…To be yourself

is all that you can do (all that you can do)


Be yourself

is all that you can do

even when you've paid enough
been put upon or been held up
with every single memory of
the good or bad, faces of luck
don't lose any sleep tonight
I’m sure everything will end up alright

you may win or lose


to be yourself
is all that you can do


To be yourself

is all that you can do…

I take these simple words to heart every moment of every day. My campaign for elected office will reflect this simple truth.

Wednesday, June 10, 2009


Did you feel that? A political tectonic plate shift occurred today when John Mertz announced his intention to seek re-election to the Rotterdam Town Board, despite not receiving the Republican Party endorsement. Good for him! Though often tasked with being the front-man for all issues controversial, Mr. Mertz was always a strong voice for the residents. As arguably the largest vote-getter among the incumbents seeking re-election, his entry into the race throws down the gauntlet to the existing Republican Party establishment.

Tuesday, June 2, 2009


Those who read my blog regularly know I announced my candidacy for Rotterdam Town Board last week. Justin Mason, reporter for the Daily Gazette did a nice piece on my announcement which I fully appreciate. The link to the article can be found on my campaign website.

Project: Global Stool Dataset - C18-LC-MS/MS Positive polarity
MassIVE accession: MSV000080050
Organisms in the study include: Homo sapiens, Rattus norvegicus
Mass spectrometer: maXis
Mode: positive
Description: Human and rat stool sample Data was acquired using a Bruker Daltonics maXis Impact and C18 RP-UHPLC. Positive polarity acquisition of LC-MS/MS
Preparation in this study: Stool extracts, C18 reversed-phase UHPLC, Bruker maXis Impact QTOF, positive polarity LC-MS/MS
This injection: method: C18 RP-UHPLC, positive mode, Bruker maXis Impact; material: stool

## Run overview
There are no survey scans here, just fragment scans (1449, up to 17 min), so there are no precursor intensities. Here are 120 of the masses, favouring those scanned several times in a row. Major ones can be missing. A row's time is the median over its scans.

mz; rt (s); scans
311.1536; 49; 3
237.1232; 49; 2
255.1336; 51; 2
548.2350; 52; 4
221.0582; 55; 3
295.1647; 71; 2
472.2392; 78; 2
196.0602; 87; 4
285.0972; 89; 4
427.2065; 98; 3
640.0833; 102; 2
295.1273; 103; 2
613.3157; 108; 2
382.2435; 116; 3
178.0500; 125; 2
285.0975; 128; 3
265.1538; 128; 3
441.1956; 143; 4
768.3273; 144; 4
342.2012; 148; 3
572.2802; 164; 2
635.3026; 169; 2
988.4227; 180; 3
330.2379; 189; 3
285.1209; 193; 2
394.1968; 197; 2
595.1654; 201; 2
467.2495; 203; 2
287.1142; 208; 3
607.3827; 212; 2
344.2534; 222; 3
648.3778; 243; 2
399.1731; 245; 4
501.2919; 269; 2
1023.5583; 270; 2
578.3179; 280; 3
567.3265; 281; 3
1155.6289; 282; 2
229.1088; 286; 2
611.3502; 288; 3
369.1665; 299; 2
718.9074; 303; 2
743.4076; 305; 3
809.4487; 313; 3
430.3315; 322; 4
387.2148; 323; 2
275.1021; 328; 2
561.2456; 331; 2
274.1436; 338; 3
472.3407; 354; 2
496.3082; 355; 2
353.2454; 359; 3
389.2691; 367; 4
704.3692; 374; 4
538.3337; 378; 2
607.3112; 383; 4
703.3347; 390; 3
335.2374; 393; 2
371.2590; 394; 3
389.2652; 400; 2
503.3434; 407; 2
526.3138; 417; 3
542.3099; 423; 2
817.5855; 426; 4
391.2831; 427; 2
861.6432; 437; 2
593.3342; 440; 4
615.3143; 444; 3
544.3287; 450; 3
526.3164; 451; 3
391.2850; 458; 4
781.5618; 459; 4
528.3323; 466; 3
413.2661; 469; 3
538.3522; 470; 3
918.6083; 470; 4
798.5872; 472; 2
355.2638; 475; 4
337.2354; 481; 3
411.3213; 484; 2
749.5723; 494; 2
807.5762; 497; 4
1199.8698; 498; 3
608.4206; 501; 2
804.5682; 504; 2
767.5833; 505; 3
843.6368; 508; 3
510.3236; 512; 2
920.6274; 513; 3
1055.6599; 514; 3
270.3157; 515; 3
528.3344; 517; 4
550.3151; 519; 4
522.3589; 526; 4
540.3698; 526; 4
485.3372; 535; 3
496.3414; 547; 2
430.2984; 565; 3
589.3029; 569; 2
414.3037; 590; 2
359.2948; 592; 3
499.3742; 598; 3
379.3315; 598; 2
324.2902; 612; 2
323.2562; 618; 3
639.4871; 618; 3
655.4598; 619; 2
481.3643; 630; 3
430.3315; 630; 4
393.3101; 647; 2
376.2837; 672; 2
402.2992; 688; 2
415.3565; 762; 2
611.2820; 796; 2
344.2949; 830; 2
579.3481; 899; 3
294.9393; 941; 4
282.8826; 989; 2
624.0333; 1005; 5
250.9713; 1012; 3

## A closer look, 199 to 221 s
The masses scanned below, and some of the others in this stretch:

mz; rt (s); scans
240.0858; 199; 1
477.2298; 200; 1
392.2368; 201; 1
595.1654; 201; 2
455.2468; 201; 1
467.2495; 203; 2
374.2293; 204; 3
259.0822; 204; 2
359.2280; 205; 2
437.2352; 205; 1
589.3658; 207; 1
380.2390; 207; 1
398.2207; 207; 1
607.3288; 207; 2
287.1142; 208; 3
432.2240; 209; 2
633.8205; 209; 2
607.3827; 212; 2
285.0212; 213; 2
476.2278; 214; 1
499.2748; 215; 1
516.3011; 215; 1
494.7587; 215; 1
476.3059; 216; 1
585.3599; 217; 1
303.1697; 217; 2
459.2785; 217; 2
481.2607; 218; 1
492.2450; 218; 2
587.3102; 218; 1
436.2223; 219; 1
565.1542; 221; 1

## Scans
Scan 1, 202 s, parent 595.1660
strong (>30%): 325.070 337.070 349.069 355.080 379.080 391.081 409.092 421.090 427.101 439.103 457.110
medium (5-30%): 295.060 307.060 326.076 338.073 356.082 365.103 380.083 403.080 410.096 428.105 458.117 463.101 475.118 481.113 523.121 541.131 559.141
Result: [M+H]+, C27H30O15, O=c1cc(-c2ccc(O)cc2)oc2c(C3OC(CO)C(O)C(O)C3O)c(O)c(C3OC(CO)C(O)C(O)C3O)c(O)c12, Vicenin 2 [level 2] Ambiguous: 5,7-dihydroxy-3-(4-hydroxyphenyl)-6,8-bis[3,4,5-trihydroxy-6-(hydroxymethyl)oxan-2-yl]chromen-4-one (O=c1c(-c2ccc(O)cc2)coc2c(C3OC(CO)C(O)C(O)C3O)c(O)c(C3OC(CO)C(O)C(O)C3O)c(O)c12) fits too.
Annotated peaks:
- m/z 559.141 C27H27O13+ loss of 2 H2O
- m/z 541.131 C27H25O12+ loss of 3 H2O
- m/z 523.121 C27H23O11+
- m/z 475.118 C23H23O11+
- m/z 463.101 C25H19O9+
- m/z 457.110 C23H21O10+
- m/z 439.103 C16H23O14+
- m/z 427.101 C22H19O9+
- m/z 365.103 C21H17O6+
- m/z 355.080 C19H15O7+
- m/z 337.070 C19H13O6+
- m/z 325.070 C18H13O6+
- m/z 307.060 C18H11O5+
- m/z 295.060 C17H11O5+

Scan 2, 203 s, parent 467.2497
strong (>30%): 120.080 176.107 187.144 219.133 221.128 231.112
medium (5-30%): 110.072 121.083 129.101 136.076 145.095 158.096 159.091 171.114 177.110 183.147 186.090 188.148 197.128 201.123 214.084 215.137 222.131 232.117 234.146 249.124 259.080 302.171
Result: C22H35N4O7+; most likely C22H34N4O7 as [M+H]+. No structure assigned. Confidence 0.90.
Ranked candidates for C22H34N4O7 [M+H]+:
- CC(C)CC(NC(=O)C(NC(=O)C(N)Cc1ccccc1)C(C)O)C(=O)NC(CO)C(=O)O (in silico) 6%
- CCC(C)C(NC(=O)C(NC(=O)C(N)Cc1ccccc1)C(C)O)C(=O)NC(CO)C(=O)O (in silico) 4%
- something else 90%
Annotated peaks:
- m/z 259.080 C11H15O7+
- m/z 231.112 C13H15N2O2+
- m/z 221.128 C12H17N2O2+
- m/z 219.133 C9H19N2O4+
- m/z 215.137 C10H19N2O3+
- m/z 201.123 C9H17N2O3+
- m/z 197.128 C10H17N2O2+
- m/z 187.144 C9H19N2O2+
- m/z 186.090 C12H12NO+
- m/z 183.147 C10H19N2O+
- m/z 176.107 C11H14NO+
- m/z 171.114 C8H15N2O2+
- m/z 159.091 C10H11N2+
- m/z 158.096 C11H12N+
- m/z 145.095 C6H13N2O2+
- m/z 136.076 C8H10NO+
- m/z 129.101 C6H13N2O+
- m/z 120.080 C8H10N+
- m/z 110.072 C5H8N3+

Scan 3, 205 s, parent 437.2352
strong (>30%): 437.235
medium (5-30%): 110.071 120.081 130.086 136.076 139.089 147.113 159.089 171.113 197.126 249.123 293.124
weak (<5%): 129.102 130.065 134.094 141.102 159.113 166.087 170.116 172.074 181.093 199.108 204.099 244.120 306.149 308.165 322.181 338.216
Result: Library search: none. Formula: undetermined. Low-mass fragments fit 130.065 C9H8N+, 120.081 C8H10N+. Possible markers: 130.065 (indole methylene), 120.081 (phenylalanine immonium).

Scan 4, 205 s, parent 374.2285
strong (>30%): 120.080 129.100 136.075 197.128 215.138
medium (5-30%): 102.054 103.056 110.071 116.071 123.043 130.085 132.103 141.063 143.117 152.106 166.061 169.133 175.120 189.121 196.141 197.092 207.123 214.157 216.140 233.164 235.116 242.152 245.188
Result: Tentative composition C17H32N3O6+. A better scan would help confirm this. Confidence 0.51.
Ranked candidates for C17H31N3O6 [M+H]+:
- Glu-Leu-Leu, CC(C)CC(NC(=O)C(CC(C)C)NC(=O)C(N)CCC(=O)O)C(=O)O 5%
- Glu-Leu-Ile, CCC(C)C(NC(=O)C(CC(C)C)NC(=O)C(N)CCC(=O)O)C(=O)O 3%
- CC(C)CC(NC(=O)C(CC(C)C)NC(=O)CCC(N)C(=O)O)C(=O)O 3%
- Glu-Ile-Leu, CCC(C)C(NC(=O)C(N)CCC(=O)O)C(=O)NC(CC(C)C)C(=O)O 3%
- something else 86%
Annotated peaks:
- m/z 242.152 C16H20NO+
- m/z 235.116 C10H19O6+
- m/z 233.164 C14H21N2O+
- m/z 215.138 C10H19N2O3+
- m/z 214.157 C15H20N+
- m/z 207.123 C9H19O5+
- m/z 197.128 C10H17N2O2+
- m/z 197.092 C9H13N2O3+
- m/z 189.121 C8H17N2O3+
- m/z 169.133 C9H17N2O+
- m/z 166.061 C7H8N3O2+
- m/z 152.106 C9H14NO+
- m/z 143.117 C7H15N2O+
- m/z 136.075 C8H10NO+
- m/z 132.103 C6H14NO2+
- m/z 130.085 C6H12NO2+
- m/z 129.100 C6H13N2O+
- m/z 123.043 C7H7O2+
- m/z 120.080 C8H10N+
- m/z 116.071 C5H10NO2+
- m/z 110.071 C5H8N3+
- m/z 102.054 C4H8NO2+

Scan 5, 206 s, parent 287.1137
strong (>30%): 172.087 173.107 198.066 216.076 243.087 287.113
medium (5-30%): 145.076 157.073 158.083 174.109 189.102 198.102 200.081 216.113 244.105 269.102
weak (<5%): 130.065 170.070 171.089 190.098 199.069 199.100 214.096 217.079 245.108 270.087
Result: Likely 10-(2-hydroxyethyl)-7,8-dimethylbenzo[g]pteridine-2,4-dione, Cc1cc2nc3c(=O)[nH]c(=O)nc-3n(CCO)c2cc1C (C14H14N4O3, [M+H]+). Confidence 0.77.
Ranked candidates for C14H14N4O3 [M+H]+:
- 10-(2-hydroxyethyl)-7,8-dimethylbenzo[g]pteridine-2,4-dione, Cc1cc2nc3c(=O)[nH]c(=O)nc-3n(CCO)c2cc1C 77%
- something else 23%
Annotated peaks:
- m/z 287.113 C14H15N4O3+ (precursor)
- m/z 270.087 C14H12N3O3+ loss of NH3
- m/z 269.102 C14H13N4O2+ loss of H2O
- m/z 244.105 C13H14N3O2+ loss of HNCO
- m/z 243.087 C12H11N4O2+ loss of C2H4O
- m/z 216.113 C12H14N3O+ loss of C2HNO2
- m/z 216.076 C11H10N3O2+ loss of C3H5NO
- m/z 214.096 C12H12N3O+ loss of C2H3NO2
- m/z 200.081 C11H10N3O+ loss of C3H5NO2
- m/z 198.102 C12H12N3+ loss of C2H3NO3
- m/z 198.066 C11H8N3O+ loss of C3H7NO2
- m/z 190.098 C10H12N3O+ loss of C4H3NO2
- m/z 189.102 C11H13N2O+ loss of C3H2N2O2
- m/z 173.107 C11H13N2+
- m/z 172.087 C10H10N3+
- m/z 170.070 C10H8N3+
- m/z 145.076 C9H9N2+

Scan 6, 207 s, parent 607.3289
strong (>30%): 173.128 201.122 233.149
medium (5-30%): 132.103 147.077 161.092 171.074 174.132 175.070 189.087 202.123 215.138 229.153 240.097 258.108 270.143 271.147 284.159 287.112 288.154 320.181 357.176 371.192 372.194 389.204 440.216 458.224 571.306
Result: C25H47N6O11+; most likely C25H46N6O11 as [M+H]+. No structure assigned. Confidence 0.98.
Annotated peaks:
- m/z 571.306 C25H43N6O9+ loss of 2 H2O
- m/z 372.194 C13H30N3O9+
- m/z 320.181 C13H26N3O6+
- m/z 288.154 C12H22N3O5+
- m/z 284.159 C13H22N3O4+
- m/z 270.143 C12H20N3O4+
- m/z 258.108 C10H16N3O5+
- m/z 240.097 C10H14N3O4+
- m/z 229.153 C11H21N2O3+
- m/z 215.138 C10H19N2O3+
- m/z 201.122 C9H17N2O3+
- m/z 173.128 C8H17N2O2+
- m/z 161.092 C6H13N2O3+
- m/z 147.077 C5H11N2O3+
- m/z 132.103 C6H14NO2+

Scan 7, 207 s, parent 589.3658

Those familiar with New York State Election Law know how prohibitive it is for third party candidates such as me to satisfy the requirements to gain access to the ballot. But it can be done and I intend to do it.

Designating Petition signature-gathering for the major parties begins one week from today, Tuesday, June 9th. Independent Nominating Petition signature-gathering doesn’t begin until Tuesday, July 7th. Since only the first signature counts, it is easy to see the disadvantage placed upon a third party challenger. As a result, I will be seeking the Republican ballot line against those already endorsed. That will allow me to begin my effort alongside the major party candidates. The real fun begins though July 7th, when I’m able to reach out to everyone, especially all those registered blanks that dominate the eligible voter registration roll.

I respectfully ask that anyone approached to sign a candidate petition be especially thoughtful in giving their support. Remember, it’s the first signature that counts. If you desire alternatives to appear on the ballot, then please reserve your right to sign for the candidate that will best support your interests. I’m hopeful that candidate is me. I intend to earn your petition signature and eventually your vote by demonstrating my commitment to delivering a 0% tax increase.